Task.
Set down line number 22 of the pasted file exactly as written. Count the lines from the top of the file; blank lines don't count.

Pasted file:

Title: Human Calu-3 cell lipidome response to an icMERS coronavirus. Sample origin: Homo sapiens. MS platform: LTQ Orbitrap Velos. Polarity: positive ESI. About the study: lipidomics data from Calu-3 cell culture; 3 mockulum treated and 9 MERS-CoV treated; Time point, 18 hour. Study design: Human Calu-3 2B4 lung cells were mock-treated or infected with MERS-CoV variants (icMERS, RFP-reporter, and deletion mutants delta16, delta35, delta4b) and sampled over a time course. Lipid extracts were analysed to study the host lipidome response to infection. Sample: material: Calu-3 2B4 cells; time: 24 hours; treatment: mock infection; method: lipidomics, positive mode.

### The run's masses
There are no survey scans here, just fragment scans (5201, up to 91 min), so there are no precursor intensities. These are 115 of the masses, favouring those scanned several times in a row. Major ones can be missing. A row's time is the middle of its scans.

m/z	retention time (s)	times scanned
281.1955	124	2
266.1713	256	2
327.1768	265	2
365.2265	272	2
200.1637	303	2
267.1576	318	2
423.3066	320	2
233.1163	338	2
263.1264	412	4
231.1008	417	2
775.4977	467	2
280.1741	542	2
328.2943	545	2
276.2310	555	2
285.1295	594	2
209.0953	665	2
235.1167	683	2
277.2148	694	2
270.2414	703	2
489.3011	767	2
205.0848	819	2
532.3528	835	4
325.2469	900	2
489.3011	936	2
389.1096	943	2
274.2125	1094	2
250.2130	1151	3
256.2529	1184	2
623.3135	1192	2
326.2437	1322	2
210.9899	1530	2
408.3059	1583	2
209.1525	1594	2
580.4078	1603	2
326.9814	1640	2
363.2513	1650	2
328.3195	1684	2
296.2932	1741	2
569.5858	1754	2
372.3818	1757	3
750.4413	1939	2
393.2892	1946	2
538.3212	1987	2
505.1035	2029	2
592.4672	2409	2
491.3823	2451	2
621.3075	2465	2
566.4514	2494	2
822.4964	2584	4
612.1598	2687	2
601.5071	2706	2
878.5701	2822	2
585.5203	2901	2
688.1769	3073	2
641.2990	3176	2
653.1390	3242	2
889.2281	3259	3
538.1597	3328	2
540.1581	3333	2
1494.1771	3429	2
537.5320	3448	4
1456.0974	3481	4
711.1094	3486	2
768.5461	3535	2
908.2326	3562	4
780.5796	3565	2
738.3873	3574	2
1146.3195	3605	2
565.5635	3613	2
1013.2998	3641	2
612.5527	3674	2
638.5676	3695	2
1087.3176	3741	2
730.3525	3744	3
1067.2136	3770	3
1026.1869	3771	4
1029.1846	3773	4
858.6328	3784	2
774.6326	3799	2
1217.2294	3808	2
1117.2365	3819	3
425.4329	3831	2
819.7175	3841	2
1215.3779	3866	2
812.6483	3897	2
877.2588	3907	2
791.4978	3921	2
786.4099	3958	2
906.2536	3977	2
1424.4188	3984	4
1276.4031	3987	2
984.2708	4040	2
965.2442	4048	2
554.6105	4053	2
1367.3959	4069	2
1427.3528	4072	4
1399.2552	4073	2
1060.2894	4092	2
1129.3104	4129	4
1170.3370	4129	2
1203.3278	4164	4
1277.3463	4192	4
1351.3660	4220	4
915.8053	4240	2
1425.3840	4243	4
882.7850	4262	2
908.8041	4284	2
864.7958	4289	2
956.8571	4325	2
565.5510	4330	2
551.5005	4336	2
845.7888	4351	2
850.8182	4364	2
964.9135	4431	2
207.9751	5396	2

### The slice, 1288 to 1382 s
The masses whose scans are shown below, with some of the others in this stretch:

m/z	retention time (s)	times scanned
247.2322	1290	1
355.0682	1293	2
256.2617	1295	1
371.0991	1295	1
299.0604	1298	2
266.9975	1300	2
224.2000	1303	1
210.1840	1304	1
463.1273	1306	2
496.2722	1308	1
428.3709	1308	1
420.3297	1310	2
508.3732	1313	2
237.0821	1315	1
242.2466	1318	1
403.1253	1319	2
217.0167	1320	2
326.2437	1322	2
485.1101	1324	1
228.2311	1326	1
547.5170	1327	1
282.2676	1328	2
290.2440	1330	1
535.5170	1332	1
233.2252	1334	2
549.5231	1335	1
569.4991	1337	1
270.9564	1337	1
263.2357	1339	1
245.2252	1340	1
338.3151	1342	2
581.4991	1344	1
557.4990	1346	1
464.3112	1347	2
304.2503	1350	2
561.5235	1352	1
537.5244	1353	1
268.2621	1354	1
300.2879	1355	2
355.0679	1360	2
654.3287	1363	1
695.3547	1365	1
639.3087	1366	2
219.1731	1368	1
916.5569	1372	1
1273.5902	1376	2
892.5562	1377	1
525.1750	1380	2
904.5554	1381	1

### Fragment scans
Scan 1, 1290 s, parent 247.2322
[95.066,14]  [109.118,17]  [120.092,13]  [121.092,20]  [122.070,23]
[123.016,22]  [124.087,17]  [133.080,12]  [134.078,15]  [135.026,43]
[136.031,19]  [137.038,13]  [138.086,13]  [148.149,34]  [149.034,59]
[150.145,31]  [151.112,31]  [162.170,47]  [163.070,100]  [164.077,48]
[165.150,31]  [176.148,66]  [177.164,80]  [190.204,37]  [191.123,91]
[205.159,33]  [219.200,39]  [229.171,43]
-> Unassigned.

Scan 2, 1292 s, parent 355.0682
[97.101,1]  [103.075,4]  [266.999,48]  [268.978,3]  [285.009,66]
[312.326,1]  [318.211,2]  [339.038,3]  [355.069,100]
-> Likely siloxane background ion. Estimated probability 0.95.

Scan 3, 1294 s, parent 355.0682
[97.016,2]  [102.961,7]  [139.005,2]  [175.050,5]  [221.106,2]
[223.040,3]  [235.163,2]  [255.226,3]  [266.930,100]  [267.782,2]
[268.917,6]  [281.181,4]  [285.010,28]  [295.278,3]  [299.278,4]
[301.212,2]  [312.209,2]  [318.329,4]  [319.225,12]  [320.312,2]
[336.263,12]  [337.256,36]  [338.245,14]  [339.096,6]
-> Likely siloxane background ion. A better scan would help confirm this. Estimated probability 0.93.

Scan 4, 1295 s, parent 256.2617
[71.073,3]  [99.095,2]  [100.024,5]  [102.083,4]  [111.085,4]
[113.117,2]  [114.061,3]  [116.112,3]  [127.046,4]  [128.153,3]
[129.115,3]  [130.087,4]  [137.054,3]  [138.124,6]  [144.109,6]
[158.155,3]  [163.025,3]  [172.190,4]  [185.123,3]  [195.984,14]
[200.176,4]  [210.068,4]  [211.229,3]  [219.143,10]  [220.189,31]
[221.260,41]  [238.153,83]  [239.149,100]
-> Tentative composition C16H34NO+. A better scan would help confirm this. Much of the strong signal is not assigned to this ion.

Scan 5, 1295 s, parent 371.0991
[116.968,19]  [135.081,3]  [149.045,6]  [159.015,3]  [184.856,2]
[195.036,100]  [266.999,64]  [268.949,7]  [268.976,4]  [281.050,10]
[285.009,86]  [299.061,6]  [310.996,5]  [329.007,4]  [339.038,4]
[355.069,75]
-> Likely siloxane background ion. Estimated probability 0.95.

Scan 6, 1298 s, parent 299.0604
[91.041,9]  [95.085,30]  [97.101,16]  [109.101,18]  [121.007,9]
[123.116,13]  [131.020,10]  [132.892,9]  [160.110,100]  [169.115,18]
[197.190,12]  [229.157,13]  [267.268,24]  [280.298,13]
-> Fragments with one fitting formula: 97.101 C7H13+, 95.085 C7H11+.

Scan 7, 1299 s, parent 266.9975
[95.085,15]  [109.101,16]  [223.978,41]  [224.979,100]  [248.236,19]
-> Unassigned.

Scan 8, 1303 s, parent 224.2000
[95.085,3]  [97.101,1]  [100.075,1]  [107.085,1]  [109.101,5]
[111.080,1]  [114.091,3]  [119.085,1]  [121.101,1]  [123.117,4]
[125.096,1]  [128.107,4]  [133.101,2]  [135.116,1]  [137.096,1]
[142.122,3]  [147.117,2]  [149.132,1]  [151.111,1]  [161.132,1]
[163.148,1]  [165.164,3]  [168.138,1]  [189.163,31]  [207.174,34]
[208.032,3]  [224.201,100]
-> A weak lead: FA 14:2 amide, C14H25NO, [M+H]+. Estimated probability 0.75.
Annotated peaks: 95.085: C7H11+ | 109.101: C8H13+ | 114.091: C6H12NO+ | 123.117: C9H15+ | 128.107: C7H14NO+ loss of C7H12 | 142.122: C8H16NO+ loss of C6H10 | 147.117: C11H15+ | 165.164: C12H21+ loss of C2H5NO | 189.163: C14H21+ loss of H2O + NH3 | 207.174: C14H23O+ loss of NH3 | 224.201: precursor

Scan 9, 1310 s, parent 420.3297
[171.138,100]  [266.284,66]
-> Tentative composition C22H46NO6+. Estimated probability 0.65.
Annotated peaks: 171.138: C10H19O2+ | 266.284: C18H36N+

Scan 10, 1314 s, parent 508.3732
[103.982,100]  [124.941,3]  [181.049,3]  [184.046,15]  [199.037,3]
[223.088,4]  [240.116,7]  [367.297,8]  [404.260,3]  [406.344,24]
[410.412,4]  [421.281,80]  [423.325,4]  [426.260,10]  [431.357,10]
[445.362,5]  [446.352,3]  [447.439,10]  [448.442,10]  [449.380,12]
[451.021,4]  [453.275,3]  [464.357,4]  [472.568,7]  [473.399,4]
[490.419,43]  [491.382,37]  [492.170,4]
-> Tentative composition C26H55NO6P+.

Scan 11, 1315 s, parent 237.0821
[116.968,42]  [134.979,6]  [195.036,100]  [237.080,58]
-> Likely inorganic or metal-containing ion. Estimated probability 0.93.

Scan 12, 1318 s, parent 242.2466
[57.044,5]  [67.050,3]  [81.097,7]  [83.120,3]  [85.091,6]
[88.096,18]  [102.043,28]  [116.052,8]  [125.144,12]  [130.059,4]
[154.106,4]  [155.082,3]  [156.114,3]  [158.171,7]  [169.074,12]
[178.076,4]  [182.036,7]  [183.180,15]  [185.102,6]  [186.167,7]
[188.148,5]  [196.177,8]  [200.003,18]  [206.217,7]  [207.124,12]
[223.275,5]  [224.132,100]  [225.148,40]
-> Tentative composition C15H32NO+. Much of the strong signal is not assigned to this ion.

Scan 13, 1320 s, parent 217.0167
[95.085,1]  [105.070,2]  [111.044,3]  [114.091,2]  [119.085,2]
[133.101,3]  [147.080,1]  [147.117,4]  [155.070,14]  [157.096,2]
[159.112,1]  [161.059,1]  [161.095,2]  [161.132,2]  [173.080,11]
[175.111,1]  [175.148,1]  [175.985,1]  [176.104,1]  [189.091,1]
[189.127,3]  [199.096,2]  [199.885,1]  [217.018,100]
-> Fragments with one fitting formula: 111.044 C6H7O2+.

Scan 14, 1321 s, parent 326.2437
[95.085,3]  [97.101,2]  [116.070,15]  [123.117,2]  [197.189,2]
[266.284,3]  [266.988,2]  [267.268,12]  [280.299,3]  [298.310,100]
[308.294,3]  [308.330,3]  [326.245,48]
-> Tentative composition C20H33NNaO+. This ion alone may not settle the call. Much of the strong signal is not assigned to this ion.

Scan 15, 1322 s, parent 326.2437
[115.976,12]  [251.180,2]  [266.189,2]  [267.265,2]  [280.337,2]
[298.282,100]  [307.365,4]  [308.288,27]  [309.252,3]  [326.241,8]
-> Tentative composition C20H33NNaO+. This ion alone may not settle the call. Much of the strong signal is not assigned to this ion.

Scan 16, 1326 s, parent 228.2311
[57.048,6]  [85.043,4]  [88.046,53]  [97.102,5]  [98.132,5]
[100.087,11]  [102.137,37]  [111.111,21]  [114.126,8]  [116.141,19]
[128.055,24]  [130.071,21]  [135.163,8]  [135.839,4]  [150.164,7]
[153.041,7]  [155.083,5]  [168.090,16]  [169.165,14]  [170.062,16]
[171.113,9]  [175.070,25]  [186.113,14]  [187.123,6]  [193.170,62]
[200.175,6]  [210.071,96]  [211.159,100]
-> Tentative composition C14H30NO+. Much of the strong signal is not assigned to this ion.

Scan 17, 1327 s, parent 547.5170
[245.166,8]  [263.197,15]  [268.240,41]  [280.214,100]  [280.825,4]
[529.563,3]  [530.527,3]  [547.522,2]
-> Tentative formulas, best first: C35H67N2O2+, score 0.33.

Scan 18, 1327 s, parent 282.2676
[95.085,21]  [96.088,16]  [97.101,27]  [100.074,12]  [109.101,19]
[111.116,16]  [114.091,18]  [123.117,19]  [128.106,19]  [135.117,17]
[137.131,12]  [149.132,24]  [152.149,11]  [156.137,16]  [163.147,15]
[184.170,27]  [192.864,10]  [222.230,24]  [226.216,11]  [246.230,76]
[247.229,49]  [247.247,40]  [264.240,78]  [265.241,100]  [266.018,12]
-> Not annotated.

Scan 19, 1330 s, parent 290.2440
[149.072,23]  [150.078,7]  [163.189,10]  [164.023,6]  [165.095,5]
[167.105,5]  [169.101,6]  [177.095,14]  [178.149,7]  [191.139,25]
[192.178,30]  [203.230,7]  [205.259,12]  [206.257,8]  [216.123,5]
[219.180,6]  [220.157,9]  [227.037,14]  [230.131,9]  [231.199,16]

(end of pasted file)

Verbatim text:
277.2148	694	2